Child Dies After Contracting E. Coli Linked to San Diego Fair

Escherichia coli bacterium, 3D illustration. Gram-negative bacterium with peritrichous flagella which is part of normal intestinal microflora and also causes enteric and other infections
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A child who became sick from E. coli following a visit to the San Diego County Fair died on Monday.

Reports state that three other children were infected but did not go to the hospital for treatment. The youngest, who died from the disease, was only two years old.

The San Diego County Health and Human Services Agency announced Friday that all four of the confirmed cases were linked to contact with animals. The fair has since closed all access to the animal areas, which includes its petting zoo.

The fair’s Deputy General Manager Katie Mueller told reporters, “Safety is and will continue to be our number one priority.”

San Diego County public health officer Wilma J. Wooten expressed her condolences to the family of the deceased child in a statement released Friday.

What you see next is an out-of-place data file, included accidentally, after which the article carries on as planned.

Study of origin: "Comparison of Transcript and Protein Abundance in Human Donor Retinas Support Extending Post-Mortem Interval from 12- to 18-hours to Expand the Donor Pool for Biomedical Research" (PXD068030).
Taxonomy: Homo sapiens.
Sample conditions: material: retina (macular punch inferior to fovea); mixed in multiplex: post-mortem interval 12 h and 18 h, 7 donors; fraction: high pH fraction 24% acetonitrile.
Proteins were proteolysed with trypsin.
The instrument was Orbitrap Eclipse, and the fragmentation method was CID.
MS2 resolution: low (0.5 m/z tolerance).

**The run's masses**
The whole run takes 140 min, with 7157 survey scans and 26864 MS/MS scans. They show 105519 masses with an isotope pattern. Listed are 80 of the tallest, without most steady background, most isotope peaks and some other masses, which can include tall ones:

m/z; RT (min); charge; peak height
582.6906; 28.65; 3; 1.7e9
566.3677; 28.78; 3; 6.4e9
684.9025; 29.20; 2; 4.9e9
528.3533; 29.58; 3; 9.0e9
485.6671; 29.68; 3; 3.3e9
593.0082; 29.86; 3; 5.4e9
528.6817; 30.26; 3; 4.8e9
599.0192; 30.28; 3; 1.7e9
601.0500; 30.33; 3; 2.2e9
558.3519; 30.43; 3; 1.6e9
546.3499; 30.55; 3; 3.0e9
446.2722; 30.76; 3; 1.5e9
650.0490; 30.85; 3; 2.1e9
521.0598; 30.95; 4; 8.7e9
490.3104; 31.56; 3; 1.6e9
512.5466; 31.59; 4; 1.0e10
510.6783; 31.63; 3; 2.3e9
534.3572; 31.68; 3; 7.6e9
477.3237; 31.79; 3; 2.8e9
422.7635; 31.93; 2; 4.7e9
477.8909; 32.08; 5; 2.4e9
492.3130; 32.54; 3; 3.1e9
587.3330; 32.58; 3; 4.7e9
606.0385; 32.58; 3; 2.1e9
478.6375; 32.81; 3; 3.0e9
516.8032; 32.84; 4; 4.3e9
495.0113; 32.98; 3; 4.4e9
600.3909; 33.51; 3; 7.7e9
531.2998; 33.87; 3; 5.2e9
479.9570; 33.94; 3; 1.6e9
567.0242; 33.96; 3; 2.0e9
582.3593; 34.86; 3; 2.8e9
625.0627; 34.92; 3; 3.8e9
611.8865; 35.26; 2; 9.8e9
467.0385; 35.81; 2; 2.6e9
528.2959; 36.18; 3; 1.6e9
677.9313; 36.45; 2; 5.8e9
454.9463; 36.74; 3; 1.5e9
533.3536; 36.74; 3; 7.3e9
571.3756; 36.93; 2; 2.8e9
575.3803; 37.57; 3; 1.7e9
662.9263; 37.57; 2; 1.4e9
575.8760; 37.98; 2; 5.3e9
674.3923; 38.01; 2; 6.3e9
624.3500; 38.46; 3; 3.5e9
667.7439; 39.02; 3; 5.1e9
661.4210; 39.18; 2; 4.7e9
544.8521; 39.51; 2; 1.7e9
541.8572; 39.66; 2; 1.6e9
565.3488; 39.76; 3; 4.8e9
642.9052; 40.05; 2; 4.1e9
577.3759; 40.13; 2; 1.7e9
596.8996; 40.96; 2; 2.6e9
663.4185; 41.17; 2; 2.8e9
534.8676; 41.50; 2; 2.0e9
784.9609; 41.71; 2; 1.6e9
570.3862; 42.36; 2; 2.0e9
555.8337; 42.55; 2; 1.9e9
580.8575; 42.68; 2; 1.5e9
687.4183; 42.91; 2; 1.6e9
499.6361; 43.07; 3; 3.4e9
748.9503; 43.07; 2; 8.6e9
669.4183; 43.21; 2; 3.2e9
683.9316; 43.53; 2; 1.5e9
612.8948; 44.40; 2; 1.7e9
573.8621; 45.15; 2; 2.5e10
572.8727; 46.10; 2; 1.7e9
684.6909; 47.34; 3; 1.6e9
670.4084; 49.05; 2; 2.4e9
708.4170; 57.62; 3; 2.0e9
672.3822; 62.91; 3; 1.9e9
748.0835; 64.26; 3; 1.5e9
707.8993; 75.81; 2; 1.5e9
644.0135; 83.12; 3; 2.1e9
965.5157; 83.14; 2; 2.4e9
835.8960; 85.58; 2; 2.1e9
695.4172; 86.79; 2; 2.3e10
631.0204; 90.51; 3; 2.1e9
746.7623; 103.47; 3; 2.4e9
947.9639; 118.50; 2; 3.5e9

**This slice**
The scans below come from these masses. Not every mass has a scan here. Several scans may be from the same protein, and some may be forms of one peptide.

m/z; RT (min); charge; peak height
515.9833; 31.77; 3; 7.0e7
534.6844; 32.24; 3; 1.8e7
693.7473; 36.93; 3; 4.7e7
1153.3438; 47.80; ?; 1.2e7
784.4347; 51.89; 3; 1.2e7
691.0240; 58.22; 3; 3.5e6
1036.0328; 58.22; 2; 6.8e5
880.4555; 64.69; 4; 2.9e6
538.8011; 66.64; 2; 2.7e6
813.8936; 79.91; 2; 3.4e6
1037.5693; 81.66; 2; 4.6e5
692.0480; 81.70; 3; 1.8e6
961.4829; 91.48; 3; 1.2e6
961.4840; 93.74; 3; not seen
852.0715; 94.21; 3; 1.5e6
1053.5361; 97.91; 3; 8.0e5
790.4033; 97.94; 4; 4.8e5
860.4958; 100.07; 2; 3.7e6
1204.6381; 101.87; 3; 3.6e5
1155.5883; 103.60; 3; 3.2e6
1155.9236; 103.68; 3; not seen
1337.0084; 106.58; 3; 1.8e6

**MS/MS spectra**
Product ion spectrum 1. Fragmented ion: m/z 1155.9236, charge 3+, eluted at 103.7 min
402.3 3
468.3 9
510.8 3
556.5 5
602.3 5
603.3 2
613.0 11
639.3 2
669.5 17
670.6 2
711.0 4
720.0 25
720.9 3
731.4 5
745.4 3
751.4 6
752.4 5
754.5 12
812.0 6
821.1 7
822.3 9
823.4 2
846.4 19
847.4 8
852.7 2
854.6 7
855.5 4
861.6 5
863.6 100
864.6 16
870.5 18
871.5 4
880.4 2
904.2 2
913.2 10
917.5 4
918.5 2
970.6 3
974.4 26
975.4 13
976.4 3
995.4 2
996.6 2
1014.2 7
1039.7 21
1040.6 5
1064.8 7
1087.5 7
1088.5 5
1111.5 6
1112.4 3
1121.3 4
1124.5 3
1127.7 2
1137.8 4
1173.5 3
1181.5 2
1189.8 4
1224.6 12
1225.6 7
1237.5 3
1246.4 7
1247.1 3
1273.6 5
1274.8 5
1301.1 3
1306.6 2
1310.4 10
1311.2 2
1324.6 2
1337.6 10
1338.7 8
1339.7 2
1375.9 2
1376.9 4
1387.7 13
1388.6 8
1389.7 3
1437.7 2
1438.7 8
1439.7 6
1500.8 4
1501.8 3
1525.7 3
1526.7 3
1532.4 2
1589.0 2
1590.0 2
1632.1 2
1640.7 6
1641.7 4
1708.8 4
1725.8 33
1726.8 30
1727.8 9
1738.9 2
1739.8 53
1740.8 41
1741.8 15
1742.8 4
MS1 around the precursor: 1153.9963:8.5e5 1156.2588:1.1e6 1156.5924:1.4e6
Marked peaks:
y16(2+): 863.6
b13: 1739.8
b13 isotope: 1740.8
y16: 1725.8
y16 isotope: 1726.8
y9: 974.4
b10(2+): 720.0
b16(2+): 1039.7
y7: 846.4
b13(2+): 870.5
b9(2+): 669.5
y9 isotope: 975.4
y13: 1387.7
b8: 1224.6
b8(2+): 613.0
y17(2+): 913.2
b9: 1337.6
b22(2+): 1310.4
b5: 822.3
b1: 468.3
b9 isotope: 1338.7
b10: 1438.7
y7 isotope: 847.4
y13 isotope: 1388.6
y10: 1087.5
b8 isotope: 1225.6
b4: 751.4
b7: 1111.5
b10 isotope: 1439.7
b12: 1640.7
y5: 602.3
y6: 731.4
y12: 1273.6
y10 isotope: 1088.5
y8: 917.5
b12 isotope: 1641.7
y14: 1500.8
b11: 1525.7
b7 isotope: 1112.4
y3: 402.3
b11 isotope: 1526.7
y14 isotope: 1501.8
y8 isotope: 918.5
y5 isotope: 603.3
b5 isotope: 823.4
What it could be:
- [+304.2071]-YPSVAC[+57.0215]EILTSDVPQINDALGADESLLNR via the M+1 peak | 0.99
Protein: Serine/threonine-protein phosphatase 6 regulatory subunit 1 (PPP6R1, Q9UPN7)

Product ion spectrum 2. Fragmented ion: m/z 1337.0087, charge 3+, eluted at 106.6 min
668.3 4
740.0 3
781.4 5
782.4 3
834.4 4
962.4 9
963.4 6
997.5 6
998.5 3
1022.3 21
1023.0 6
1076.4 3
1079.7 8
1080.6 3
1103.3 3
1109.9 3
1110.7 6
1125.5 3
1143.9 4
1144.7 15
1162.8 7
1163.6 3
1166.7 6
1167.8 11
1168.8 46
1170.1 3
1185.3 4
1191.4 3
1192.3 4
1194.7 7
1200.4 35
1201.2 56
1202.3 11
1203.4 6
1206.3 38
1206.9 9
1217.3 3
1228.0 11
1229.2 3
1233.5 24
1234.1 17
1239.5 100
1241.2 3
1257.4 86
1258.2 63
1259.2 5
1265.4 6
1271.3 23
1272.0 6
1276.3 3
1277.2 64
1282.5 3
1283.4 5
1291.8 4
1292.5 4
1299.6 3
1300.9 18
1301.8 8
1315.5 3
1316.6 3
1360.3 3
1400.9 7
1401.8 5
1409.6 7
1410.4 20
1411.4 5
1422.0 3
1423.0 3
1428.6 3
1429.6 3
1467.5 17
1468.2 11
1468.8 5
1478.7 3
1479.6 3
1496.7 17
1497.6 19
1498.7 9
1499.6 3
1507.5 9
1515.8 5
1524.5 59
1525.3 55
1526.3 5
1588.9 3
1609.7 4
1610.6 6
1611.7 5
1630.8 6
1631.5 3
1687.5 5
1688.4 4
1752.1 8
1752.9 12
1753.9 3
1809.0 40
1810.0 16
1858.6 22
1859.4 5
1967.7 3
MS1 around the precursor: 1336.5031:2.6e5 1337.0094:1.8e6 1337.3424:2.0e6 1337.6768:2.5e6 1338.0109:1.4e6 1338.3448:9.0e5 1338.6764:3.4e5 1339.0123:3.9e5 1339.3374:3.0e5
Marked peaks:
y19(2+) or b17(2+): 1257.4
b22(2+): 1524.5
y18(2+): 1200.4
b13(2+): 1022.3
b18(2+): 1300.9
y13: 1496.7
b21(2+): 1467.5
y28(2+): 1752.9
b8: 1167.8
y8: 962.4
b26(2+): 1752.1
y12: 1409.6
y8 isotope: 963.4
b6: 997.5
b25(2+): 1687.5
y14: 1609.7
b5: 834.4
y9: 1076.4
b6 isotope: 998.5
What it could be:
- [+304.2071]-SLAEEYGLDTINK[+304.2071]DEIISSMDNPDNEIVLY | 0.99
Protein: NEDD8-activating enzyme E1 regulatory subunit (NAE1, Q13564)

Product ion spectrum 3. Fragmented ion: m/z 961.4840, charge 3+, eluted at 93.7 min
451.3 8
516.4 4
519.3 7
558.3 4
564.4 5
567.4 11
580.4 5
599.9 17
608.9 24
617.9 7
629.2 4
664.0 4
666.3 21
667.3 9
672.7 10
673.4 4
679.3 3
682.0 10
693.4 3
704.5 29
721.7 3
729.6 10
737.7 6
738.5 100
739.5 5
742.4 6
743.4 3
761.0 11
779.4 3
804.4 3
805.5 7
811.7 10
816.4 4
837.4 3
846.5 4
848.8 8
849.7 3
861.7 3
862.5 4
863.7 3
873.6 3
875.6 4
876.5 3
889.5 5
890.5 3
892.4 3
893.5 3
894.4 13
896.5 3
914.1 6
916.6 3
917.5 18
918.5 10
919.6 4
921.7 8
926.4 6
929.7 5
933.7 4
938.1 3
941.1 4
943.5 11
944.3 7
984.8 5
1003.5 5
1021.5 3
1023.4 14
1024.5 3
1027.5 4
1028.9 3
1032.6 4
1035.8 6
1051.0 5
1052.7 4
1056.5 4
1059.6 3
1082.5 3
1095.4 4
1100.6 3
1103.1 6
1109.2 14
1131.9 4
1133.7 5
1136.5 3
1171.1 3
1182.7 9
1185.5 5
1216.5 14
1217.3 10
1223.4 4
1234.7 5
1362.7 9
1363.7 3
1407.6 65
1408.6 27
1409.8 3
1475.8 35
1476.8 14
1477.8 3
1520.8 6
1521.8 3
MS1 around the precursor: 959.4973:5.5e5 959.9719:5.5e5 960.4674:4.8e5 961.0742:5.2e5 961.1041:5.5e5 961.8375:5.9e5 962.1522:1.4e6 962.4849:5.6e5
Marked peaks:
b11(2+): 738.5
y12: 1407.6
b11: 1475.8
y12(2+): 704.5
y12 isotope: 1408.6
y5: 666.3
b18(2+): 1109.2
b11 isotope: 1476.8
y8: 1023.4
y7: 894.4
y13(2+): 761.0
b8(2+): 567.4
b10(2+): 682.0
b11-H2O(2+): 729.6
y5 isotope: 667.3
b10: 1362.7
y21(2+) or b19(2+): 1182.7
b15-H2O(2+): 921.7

“Our sympathies go out to the child that died from this illness. While most people recover from this illness without complications, 5 to 10 percent of people diagnosed with STEC develop the life-threatening kidney infection,” she said.

Del Mar Fairgrounds CEO Timothy Fennell also expressed his sympathies for the grieving family on Friday at a press conference.

“Our hearts, our prayers, our thoughts go out to the family and the friends of this young child,” Fennell said.

He later told reporters, “No contamination has to do with food service or food at all. That’s been verified.”

The Centers for Disease Control and Prevention (CDC) says the symptoms of E. coli, also known as STEC, vary from person to person. However, the most common symptoms include severe stomach cramps, diarrhea, vomiting, and sometimes a low-grade fever.

“Most people with a STEC infection start feeling sick 3 to 4 days after eating or drinking something that contains the bacteria. However, illnesses can start anywhere from 1 to 10 days after exposure,” according to the CDC.

To prevent an infection of E. coli, which is a bacteria found in the intestines of animals and people, food, and the environment, the CDC recommends washing your hands thoroughly after using the bathroom and before preparing food.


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